Andricus moreae ( Graeffe, 1905 )

Shachar, Einat, Melika, George, Inbar, Moshe & Dorchin, Netta, 2018, The oak gall wasps of Israel (Hymenoptera, Cynipidae, Cynipini) - diversity, distribution and life history, Zootaxa 4521 (4), pp. 451-498: 466

publication ID

https://doi.org/10.11646/zootaxa.4521.4.1

publication LSID

lsid:zoobank.org:pub:A4FD6137-25B0-43D5-845B-B4FDF4E9F5D7

persistent identifier

http://treatment.plazi.org/id/AC1F87FE-FFEB-FF89-FF61-FD84FCD0B21D

treatment provided by

Plazi

scientific name

Andricus moreae ( Graeffe, 1905 )
status

 

Andricus moreae ( Graeffe, 1905)  

Host plants. Israel: Q. boissieri   . Elsewhere: Q. pubescens   and Q. infectoria   .

Life history. Known only from the bud galls of the asexual generation. These are spherical, single-chambered galls, 10 mm in diameter, resembling a blueberry, with a small apical ‘crown’. They are found on the terminal parts of branches, usually in small clusters, dark green, turning brown and very hard when mature ( Fig. 18 View FIGURES 17–22 ). Old galls remain on the tree for several years and turn darker. The similarity of this species to host-alternating Andricus   species suggests that if a sexual generation exists, it induces galls on oaks from section Cerris (e.g. Q. cerris   , Q. brantii   , Q. libani   ).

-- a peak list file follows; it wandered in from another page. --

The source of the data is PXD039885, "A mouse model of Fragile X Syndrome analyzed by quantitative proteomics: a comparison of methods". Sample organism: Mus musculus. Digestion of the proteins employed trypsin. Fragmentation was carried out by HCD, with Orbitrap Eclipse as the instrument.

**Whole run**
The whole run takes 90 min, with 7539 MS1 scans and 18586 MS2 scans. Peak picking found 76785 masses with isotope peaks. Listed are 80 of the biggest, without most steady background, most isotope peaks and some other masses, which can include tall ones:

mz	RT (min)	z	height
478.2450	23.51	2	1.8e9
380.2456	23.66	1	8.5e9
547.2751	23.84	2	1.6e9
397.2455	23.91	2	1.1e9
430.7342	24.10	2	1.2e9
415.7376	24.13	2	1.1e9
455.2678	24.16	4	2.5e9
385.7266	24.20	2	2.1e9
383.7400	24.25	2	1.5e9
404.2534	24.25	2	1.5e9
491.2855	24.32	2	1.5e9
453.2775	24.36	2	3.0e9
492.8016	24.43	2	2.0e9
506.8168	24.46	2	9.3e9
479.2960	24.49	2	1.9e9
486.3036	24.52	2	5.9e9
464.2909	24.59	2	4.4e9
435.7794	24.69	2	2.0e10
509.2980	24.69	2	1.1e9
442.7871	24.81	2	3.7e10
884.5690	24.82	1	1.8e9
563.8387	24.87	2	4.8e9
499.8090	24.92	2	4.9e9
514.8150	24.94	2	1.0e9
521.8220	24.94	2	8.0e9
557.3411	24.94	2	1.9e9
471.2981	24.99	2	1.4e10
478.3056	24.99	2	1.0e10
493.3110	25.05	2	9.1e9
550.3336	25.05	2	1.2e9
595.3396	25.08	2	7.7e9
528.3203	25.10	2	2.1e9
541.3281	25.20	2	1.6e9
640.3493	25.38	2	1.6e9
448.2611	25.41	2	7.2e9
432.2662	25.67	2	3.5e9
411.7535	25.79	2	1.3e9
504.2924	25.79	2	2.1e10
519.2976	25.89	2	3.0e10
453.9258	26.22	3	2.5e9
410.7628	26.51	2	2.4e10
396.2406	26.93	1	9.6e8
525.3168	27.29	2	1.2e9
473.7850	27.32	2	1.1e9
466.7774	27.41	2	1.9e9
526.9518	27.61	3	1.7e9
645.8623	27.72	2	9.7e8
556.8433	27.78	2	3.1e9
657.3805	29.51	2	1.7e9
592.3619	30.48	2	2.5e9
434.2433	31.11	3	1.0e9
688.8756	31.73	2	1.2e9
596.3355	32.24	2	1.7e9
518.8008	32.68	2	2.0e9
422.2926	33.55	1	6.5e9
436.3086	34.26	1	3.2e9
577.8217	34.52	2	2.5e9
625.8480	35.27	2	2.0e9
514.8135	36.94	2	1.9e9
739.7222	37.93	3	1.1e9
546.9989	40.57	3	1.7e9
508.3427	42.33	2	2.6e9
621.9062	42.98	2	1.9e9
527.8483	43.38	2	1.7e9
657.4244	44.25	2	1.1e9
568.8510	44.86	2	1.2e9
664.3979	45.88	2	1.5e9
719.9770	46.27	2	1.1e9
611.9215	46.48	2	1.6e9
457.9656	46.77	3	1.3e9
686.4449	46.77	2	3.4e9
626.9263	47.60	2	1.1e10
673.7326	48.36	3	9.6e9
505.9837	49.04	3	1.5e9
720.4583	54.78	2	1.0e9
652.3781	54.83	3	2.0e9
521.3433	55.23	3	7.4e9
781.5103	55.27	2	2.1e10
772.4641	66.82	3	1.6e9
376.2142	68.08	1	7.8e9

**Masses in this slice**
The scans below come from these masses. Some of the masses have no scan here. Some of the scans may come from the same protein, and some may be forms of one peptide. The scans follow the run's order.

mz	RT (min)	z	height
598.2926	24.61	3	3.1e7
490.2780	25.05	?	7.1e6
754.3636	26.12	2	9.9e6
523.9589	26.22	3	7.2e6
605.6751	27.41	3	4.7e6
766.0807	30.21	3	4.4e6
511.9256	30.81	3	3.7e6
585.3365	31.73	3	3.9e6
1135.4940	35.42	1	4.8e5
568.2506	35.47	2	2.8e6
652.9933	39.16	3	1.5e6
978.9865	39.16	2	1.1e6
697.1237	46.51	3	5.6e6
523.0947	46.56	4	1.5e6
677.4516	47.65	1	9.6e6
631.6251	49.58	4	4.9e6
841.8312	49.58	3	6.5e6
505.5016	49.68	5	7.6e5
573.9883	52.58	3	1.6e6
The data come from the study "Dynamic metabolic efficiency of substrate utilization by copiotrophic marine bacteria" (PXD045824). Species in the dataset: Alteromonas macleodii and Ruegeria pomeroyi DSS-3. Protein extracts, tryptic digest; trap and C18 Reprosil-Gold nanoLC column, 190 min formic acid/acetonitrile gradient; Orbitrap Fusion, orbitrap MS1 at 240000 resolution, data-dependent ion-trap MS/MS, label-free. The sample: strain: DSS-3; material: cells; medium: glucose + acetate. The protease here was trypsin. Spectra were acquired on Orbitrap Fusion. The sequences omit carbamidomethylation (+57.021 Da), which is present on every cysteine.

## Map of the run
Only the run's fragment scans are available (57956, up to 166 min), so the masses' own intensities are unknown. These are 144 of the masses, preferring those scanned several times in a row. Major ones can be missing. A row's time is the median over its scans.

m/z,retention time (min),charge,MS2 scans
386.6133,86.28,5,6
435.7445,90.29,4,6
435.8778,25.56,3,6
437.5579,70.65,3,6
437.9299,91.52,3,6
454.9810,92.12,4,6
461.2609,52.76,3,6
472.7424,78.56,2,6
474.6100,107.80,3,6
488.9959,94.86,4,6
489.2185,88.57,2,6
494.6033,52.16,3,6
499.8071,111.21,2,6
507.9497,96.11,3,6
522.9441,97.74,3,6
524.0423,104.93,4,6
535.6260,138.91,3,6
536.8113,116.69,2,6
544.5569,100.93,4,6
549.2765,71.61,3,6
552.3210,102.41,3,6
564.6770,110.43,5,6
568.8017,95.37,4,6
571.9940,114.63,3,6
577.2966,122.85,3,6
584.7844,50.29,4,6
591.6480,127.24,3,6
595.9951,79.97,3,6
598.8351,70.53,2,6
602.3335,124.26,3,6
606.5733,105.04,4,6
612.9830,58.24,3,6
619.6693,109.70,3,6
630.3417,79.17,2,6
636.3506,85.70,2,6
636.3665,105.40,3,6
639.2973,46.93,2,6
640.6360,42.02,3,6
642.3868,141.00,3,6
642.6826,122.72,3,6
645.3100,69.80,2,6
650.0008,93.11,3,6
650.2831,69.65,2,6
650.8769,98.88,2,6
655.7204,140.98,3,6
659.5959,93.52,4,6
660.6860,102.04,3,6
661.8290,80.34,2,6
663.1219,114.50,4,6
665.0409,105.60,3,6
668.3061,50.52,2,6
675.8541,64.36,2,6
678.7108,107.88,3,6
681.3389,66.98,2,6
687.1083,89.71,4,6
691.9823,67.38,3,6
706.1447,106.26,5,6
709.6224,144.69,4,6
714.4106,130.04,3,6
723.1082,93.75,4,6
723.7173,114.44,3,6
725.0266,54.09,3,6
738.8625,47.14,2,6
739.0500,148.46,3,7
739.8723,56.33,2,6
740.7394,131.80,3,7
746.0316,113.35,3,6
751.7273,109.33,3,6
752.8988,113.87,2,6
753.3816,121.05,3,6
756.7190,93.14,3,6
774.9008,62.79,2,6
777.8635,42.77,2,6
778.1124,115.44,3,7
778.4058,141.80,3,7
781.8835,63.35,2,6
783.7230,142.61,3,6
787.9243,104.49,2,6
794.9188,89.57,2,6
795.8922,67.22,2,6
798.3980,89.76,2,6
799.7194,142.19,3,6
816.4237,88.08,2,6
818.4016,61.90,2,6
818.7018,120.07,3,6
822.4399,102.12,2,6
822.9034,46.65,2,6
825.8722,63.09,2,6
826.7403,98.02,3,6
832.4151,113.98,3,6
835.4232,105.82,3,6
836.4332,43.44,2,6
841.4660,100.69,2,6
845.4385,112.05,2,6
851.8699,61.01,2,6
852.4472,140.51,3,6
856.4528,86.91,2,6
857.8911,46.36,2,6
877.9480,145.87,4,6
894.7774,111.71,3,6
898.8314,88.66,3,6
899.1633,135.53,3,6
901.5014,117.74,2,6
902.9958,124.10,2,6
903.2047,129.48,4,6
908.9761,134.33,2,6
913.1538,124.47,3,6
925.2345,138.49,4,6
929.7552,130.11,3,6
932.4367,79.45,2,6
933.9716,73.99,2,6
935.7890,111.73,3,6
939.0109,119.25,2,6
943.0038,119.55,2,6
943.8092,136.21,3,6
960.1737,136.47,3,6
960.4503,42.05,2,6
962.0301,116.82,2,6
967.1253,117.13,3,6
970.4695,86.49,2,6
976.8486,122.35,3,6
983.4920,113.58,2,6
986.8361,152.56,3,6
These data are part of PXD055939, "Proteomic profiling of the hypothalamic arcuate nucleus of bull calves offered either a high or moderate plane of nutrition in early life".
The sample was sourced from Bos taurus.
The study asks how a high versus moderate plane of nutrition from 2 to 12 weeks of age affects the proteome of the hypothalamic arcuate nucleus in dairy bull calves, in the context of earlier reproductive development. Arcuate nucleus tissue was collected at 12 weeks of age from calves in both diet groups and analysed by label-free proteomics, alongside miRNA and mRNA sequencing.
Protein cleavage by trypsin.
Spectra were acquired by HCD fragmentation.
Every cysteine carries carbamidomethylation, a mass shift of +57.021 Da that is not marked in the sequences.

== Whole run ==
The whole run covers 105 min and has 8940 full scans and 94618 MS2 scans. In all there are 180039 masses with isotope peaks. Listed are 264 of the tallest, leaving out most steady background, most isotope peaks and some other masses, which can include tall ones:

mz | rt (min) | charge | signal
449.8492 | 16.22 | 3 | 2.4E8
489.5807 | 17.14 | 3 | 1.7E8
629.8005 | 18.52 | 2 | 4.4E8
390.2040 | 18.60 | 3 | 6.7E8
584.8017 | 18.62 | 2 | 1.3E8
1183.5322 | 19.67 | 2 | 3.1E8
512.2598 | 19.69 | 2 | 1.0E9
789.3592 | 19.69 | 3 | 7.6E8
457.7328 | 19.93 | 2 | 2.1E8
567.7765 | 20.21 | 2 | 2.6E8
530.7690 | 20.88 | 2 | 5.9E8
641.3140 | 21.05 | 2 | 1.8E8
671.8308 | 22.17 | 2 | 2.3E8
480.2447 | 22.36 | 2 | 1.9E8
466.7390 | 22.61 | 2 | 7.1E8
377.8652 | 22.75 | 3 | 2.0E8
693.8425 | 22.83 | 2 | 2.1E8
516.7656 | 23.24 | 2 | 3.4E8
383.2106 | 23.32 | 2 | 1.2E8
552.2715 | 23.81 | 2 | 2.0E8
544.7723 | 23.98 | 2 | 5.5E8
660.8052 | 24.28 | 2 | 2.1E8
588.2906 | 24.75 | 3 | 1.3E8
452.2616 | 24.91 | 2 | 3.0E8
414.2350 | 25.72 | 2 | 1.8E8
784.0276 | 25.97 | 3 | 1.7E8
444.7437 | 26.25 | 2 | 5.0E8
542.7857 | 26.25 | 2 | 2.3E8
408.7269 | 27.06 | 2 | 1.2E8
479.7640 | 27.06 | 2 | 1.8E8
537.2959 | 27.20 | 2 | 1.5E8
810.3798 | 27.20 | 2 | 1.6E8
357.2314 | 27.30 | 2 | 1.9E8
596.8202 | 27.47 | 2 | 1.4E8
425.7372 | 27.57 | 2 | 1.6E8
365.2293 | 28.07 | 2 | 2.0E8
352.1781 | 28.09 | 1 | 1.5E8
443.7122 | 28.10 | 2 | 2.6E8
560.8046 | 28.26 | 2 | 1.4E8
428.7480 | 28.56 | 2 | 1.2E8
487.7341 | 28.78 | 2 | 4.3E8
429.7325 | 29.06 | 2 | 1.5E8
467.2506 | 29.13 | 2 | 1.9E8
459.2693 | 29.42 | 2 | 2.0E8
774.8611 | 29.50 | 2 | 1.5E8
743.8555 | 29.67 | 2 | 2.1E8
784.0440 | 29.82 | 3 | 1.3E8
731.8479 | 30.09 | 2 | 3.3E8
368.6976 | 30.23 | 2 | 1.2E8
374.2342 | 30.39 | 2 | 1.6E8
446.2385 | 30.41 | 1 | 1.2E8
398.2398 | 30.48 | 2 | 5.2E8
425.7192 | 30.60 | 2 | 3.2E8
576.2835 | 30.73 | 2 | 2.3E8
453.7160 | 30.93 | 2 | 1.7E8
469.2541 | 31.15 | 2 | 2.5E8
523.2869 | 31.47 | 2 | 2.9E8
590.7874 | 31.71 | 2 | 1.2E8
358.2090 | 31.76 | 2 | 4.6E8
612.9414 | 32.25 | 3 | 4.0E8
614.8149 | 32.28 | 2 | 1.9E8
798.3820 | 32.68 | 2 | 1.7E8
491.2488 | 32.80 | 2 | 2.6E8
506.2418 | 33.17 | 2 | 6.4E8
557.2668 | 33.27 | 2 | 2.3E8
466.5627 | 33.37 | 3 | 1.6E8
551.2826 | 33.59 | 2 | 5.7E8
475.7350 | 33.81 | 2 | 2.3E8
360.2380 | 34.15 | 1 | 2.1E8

Phenology. Galls develop quickly from early to late August and the adults emerge from them in Israel in September-October (elsewhere also in November). In other countries where this species is known, some of the adults overwinter inside the galls and emerge in March of the following year.

Distribution. Israel: Mt. Hermon 1500 and 1780 m.a.s.l., Odem Forest, Allone HaBashan, Mt. Addir. Elsewhere: Geece, Turkey, Syria, Lebanon, Iran.

Comments. This species has not been collected for many years following its original description and its status was uncertain ( Bellido et al. 2003). However, recently, many galls were found and adults were reared from Greece, Syria and Iran ( Kwast 2005; Azizkhani et al. 2006), as well as during the present study.

The general shape and phenology of these galls resemble those of A. sternlichti   ( Fig. 20 View FIGURES 17–22 ) but A. sternlichti   galls are much bigger, pale brown when mature, and have typical pointy protuberances connected by ridges, which are absent in the much smaller and darker brown galls of A. moreae   .

Kingdom

Animalia

Phylum

Arthropoda

Class

Insecta

Order

Hymenoptera

Family

Cynipidae

Genus

Andricus